Inclusive growth - why, what and how |
Even if the rates of economic growth are high, that is, even if the cake is growing rapidly in size, nothing will trickle down to those who are not involved in the growth process either as entrepreneurs or employees, because of lack of appropriate capabilities. This is why the state has to intervene and orchestrate an inclusive growth path.
Building human capabilities as part of an inclusive growth strategy calls for measures aimed at ensuring that each person has a healthy and long life and 12 years or more of world-class education. With good health and education, most will gain the capacity to derive reasonable purchasing power and stay out of poverty.
In addition to health and education, inclusive growth requires a reasonable degree of equality in housing. A dwelling unit – minimum one room, toilet and kitchen – is critical for providing water and sanitation on a sustained basis and ensuring a healthy living environment.
Health: The first priority should be to ensure a fair degree of equity in maternal and child care across the population. Much can be accomplished if a significant number of deliveries take place in well-equipped hospitals. There is a need to build world-class polyclinics in place of the existing primary health centres, with sufficient provision of wards/rooms for deliveries, while ensuring they are well staffed with incentives for employees to stay put at the workplace. As for curative medical care, the best option is to move slowly but steadily in a time-bound manner towards universal national medical insurance.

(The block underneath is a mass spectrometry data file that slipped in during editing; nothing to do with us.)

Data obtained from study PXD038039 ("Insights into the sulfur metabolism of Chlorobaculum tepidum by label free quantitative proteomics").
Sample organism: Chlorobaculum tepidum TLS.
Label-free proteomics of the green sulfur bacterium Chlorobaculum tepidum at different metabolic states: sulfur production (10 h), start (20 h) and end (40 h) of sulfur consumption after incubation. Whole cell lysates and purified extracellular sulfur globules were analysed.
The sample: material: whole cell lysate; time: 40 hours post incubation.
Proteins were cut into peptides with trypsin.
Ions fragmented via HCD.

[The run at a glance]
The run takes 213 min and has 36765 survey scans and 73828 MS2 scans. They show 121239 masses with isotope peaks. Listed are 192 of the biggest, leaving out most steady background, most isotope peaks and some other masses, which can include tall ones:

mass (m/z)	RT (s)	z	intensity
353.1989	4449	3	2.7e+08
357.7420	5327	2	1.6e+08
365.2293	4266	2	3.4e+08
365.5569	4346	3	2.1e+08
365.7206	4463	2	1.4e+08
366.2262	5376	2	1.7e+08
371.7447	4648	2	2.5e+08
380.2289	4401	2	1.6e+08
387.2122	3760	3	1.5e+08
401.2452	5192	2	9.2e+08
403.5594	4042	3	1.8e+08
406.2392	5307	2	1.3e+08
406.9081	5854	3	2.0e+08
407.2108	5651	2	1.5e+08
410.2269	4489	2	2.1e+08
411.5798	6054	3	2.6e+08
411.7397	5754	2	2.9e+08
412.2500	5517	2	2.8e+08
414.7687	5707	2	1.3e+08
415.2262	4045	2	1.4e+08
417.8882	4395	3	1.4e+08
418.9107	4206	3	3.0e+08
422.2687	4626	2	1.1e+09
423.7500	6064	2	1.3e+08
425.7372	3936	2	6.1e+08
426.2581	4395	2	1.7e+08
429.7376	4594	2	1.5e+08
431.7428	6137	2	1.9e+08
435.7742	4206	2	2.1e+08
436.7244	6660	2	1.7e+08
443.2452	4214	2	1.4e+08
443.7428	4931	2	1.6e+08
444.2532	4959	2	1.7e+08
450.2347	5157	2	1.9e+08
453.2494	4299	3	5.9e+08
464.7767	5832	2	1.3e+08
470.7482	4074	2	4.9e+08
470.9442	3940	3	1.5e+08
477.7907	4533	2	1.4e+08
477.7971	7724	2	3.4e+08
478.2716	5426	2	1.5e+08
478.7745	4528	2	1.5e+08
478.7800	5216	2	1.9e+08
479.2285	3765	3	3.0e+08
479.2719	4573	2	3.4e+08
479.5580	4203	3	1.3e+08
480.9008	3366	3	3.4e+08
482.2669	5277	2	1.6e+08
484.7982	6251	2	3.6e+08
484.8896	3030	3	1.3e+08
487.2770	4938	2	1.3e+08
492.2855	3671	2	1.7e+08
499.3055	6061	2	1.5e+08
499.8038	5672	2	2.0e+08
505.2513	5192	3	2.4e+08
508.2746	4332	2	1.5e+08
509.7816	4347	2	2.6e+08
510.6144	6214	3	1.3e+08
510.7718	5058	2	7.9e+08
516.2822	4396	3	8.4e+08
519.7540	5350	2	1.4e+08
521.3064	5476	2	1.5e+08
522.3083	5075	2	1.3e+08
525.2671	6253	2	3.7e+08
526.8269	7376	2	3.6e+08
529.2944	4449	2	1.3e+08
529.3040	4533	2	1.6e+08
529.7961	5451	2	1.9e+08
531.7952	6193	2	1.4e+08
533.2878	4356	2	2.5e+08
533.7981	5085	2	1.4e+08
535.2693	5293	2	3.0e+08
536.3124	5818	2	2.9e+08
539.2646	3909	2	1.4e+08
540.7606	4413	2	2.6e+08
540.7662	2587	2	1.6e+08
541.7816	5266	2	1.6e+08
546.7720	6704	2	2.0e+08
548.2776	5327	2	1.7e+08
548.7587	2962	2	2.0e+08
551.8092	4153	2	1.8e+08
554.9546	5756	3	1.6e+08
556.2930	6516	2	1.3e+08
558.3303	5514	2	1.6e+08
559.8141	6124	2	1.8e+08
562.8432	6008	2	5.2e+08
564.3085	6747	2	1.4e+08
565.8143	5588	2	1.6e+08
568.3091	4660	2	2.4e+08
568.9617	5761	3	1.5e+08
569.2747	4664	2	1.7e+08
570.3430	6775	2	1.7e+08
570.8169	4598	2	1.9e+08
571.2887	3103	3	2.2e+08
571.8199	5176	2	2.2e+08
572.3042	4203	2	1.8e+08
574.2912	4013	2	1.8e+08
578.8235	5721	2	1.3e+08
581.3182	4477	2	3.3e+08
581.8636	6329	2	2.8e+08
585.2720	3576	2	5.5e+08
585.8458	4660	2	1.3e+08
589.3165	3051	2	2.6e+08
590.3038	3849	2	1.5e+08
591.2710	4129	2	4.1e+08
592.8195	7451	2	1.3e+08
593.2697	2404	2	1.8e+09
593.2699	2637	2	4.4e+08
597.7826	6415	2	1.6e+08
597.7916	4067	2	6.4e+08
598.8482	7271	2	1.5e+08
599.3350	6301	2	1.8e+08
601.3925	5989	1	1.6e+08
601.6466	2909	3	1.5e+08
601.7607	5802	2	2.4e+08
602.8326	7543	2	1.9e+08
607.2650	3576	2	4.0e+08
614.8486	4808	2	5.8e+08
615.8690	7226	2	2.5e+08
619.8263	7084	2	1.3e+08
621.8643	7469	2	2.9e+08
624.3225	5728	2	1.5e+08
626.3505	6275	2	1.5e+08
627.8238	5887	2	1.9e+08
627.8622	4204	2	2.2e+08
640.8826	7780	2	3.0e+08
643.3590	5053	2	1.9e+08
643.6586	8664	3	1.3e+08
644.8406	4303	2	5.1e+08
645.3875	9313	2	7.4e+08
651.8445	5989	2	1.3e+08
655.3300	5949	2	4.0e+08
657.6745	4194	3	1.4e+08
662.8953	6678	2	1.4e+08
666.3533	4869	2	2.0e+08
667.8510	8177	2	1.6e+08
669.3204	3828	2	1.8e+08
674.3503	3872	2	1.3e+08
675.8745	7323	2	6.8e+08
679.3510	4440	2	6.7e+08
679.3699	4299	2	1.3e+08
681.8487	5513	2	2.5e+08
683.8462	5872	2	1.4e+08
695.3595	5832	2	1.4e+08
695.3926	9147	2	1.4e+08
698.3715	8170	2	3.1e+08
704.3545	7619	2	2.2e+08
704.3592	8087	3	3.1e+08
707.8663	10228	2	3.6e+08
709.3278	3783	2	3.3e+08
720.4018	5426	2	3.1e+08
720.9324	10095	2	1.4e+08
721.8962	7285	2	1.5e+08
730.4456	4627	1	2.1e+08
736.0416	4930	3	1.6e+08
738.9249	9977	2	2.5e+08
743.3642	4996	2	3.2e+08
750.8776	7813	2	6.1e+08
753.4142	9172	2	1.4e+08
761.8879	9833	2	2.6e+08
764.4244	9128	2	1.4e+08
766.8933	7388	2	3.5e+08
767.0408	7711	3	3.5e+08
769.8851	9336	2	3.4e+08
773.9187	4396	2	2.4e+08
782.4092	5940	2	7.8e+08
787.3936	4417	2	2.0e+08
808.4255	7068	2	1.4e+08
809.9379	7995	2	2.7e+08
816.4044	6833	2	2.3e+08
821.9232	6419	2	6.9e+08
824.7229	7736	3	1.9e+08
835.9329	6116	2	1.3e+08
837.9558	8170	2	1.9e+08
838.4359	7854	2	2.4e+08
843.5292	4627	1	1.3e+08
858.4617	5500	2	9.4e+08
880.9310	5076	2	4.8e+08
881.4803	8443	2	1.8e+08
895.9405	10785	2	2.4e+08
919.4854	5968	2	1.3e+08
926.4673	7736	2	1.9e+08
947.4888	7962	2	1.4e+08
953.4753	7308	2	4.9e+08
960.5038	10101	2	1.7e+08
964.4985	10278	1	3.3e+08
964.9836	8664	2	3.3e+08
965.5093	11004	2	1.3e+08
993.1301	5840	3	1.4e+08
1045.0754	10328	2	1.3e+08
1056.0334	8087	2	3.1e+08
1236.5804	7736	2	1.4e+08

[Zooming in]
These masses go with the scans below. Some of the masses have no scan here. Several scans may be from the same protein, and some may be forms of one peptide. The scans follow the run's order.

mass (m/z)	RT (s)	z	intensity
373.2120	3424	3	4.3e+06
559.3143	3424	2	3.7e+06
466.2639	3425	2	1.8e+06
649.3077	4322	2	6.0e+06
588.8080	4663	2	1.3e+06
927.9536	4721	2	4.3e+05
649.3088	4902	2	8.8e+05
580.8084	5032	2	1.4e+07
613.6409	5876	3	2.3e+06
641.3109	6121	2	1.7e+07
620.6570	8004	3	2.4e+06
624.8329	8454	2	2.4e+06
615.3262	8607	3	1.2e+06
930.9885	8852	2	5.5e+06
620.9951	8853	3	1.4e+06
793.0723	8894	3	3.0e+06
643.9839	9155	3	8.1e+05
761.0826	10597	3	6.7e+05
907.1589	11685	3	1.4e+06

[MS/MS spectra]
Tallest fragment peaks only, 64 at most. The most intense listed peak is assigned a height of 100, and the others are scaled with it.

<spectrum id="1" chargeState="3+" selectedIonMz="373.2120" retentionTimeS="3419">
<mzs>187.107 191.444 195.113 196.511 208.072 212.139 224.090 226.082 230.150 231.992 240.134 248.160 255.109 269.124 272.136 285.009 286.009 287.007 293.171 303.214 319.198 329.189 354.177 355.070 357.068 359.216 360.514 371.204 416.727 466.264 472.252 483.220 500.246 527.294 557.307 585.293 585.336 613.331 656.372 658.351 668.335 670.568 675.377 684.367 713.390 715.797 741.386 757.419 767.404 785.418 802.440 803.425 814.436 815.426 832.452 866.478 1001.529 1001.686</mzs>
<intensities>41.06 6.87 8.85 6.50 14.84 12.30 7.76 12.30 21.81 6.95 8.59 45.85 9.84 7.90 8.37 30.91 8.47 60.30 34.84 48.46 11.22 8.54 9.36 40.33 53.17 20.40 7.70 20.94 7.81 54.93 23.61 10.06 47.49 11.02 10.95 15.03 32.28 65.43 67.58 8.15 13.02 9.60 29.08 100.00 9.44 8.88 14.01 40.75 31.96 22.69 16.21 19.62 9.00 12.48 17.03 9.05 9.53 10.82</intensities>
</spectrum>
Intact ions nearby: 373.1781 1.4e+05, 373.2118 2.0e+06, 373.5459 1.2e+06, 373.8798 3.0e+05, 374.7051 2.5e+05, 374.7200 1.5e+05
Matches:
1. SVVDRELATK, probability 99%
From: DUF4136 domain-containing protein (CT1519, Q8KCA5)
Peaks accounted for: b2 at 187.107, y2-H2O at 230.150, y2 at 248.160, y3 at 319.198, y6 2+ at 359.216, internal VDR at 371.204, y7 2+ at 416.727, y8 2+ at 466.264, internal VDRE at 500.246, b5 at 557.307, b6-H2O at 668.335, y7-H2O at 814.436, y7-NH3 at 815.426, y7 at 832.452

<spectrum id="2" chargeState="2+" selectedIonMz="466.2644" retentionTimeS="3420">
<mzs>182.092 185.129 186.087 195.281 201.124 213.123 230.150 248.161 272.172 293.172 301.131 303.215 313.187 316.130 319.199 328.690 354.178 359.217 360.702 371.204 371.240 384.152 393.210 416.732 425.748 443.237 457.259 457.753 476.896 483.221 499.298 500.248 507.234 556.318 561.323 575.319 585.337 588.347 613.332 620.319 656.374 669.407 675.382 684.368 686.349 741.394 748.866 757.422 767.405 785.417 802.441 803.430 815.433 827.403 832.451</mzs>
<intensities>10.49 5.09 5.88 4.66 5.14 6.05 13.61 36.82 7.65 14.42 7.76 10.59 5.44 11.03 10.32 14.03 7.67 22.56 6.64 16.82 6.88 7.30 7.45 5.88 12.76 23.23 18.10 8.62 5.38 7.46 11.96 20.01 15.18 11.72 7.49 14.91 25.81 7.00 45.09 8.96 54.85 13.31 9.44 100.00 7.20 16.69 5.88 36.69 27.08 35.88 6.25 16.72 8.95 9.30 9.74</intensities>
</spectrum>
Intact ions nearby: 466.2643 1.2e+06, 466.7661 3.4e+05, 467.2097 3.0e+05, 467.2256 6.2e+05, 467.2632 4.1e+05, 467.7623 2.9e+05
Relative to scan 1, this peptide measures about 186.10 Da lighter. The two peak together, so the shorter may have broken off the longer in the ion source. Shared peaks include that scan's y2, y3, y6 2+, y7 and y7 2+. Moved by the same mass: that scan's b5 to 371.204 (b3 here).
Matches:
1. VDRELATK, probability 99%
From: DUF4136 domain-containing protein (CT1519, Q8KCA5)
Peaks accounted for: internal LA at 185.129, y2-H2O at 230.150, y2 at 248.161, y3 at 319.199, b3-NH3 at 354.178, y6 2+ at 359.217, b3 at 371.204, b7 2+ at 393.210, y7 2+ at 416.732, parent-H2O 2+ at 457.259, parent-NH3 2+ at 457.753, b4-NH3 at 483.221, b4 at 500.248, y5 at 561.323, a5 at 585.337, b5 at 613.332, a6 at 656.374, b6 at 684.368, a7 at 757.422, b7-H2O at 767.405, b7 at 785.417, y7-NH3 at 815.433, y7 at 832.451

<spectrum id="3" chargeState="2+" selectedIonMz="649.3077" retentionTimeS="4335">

Education: First, minimal inequality in schooling promotes cohesion, order, security and peace in society. That is not possible if from age six to 18, majority of children are condemned to study in less-endowed schools.
Second, owing to inter-linkages to the rest of personal achievements, school education (12 years) provides the basis for individual progress over the full life span and for development to be spread widely.
Third, quality education for all up to class 12 (and more) would imply an exceptionally well-informed and participative electorate, a major pillar of a vibrant democracy, which, in turn, is the grand finale of our political liberties.
Finally, all the caste-based and other reservations in tertiary education would mean very little unless each child is educated in an identically well-endowed school-setting to begin with.
India should aim for the highest possible level of equality in school education, with a high degree of uniformity of standards and just one national examination at the end of class 12, results of which are globally accepted, and which allows for a dignified exit to all and sundry entrance tests.
In education, an urgent need, therefore, is to launch a programme to build brand new and identically well-endowed government schools. For instance, we could go for vast numbers of Mahatma Gandhi Primary School (MGPS) and Jawaharlal Nehru Secondary School (JNSS), with distinguishing standard architectural design across the country. One recognises a